Fitness trackers 'add miles to your marathon'

By Zoe Kleinman
Technology reporter, BBC News

Apple WatchImage source, Getty Images
Image caption,
Apple Watch was the most accurate, according to the Which? study

Some fitness trackers are inaccurately measuring running distance, according to research from the consumer watchdog Which?

It tested 118 trackers using a treadmill to complete the distance of a marathon - 26.2 miles (42km).

It found that the least reliable was the Garmin Vivosmart 4, which underestimated the distance by 10.8 miles – meaning the researcher actually ran 37 miles.

Garmin said it was because that particular tracker did not contain GPS.

It described the Vivosmart 4 as an “all-round smart fitness tracker” and suggested that marathon runners use its Forerunner range which is GPS-enabled.

Of the eight Apple models involved in the test, the Apple Watch series 1 was the most accurate, over-estimating the distance by 1%, while the series 3 overestimated by 13% - stating that the runner had completed the marathon distance after 22.8 miles.

“Our tests have found a number of models from big-name brands that can’t be trusted when it comes to measuring distance, so before you buy, make sure you do your research to find a model that you can rely on,” said Natalie Hitchins, head of home product and services at Which?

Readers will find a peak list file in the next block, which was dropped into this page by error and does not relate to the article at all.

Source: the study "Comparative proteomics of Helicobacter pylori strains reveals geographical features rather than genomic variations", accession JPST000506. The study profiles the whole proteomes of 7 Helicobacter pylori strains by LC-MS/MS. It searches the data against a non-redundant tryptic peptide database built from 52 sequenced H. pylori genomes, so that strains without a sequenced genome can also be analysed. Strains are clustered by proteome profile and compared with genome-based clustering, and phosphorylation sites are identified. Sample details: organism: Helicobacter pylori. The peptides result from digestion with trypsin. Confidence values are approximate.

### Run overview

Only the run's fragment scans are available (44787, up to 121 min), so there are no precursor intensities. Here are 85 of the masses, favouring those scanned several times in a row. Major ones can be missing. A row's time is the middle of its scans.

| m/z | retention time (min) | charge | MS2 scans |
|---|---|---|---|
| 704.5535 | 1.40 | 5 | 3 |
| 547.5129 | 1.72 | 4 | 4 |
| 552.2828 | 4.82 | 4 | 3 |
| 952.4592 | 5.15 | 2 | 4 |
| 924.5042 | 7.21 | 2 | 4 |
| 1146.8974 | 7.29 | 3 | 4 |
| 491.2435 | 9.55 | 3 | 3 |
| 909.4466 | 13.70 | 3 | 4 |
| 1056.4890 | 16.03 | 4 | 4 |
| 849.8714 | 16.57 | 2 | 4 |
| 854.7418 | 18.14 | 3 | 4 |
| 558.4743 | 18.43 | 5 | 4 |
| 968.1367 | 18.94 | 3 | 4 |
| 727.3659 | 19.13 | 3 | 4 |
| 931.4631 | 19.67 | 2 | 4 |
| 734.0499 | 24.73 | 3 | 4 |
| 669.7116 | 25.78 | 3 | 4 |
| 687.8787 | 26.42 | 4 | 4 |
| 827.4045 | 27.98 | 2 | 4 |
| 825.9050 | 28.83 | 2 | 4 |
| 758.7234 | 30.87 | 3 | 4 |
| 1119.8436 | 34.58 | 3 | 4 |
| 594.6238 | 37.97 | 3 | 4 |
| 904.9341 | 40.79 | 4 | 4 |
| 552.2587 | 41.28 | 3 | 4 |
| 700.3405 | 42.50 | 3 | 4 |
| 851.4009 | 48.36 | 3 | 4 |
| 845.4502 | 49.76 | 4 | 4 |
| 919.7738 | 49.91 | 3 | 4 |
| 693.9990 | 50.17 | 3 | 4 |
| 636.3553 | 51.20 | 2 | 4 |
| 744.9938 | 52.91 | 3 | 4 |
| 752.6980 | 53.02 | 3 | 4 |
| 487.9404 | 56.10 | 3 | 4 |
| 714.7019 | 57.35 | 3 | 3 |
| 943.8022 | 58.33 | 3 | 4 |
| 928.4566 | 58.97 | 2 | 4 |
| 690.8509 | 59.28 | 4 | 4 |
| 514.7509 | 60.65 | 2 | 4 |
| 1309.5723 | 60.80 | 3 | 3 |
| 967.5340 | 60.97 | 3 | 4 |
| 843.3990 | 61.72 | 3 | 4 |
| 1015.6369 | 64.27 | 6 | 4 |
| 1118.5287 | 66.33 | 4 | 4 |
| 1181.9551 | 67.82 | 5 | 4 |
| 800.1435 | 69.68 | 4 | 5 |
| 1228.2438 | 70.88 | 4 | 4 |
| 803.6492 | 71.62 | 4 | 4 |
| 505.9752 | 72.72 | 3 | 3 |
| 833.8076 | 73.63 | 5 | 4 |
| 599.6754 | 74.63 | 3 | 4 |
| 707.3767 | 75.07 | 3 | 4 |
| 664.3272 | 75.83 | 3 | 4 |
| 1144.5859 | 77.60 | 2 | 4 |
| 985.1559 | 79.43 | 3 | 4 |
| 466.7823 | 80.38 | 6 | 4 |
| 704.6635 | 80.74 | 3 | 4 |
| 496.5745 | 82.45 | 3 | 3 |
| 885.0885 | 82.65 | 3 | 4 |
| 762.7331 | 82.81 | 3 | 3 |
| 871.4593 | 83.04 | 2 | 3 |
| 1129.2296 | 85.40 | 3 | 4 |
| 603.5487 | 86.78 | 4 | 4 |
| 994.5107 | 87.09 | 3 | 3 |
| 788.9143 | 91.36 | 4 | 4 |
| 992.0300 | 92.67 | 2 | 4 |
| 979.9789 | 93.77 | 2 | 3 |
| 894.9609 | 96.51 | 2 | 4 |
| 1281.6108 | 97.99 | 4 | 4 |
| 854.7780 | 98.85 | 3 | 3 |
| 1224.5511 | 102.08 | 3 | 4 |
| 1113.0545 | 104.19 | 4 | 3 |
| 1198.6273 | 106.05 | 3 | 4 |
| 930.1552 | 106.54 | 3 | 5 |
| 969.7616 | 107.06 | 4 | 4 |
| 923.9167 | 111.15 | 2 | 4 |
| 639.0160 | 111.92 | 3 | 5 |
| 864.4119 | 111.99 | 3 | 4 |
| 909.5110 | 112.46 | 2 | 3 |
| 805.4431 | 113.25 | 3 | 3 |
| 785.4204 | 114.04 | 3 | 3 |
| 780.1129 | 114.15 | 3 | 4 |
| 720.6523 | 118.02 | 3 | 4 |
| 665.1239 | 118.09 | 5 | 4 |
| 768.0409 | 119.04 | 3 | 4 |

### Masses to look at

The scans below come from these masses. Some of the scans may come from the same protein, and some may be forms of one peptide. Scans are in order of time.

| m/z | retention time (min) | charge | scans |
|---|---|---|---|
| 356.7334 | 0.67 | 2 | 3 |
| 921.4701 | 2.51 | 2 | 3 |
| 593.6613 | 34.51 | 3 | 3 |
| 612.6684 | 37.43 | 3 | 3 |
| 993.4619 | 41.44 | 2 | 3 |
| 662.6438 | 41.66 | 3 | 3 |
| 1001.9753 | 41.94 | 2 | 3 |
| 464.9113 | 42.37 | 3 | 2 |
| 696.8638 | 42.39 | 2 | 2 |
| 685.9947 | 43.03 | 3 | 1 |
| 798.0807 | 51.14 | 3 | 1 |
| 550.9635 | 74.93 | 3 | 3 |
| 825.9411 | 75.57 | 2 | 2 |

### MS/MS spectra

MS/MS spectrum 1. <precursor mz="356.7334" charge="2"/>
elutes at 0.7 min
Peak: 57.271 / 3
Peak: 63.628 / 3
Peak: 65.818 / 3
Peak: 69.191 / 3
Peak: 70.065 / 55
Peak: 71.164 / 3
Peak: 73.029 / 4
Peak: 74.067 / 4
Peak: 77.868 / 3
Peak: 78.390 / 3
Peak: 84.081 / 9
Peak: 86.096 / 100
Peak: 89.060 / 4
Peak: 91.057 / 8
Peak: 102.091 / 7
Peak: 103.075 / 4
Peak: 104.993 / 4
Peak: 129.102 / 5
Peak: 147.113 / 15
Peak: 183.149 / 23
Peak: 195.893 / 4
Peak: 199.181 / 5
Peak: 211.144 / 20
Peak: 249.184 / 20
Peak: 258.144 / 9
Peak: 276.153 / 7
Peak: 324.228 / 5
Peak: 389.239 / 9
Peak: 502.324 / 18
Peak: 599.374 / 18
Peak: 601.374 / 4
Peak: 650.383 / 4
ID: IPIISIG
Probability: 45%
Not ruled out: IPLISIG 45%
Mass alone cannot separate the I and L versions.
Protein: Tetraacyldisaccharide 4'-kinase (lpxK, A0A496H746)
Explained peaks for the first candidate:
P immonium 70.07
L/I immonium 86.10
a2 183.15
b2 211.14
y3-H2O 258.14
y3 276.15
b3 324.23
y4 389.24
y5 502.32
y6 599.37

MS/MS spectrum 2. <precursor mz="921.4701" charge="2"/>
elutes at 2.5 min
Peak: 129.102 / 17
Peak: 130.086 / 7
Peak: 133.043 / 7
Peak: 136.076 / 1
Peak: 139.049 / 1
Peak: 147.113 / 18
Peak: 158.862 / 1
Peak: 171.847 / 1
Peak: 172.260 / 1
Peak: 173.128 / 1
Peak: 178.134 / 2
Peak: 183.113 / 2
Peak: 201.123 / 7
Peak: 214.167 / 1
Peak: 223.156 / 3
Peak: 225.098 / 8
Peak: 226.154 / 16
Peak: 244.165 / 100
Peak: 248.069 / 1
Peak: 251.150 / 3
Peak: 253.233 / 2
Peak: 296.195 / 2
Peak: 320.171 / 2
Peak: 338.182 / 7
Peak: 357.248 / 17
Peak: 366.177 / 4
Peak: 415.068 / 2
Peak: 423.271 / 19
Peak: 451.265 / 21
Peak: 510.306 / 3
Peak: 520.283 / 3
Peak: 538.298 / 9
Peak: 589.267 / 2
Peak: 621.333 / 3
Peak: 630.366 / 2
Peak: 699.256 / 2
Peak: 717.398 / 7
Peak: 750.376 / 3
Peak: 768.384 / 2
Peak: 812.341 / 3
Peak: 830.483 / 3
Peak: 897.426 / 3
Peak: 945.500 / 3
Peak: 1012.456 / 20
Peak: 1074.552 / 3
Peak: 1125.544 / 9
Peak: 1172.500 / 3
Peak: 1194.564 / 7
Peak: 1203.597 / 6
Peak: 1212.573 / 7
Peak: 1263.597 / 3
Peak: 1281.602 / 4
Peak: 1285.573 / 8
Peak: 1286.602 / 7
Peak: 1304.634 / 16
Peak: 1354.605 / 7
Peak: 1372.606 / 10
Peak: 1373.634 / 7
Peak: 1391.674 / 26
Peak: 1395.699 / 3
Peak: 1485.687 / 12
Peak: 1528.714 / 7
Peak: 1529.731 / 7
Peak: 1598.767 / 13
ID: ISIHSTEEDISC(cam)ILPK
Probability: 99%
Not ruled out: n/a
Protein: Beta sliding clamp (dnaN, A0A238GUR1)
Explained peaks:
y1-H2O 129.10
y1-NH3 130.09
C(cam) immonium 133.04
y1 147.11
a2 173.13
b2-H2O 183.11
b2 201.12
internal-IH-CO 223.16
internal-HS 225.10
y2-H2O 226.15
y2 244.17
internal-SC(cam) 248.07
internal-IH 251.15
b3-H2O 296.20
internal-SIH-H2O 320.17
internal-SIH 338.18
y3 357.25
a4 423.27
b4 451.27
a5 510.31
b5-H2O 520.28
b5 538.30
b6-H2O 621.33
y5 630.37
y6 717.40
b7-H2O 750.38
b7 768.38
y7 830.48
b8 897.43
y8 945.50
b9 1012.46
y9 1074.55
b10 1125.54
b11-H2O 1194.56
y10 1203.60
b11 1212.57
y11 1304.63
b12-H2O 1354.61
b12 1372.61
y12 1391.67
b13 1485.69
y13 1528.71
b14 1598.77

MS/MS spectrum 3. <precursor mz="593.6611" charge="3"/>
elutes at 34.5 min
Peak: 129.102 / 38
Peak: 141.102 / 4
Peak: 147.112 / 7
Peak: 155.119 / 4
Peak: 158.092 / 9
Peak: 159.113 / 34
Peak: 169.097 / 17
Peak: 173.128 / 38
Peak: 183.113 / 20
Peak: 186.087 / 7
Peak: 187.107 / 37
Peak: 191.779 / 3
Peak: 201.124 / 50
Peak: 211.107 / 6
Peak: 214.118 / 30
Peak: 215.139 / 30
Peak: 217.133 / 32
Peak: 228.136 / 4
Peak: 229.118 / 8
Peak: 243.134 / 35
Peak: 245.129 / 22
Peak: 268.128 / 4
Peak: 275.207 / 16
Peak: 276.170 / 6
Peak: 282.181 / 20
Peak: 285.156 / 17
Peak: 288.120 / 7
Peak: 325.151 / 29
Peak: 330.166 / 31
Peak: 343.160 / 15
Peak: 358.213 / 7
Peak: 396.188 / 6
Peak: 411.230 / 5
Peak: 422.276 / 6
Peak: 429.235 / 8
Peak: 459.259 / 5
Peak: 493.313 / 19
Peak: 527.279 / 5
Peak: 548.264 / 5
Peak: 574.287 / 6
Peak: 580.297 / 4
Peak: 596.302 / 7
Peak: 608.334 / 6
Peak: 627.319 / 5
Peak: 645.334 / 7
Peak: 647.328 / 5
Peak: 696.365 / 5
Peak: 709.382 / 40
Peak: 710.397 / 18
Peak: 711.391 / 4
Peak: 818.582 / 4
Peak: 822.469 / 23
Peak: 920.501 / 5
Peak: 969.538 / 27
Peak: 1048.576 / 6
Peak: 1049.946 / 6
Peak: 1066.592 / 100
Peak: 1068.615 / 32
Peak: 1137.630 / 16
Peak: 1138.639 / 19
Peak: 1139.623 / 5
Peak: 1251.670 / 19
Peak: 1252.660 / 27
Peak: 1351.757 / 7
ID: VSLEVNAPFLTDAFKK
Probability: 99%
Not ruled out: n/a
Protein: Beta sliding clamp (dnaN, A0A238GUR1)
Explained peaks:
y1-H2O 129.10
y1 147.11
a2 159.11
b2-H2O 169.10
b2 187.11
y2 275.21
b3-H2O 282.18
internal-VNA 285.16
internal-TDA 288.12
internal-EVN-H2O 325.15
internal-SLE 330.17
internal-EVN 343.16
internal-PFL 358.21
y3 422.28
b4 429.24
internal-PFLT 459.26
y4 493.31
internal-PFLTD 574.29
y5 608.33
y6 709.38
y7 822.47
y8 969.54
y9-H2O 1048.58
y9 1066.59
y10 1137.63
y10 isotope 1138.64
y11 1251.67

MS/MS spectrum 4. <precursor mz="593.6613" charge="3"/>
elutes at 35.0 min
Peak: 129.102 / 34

Other results for the number of miles reached before the tracker recorded the official marathon distance included:

  • Samsung Gear S2 – 36.2 miles
  • Xiaomi Amazfit Bip – 34 miles
  • Huawei Watch 2 Sport – 18.9 miles

A Huawei spokesman told the BBC “individual runner variances” could have affected the test results.

“With regards to running indoors, as this particular test was carried out on a treadmill," he said. "The algorithm of Huawei Watch 2 Sport calculates the user’s stride length from the acceleration sensor data while running at different speeds."

Image source, Getty Images
Image caption,
Testing devices in the real world, rather than on treadmills, would provide more accurate results, experts said

In January 2019 researchers at Aberystwyth University found that all the trackers they tested overestimated the number of calories burned during activity.

Gavin Taitt is a regular middle-distance runner from Earlston, in the Scottish Borders, who also coaches others. He said he and his group use a combination of Garmin Forerunner watches and the social fitness network Strava to measure and share results.

“The watches are quite expensive but have good feedback,” he said.

“Accuracy is very important.”

Another expert agreed that the calibrated treadmill test was not the best method because all the devices would have had to rely on step-counting algorithms rather than GPS (for those which had it) to calculate distance.

"This is a real shame as a real world (on-road) test would have been more useful for consumers," said Dr Dale Esliger, senior lecturer in physical activity and health at Loughborough University.

He added that when investing in a tracker, people should think about which metric is going to be most useful to them in terms of measuring their progress.

"Step-counting has become a key metric for many; however, devices are now coming with heart-rate monitoring capability which relates to activity intensity and provides insight into cardiovascular health," he explained.

"In our research, this [heart rate] is the metric that seems to be the potent driver for behaviour change."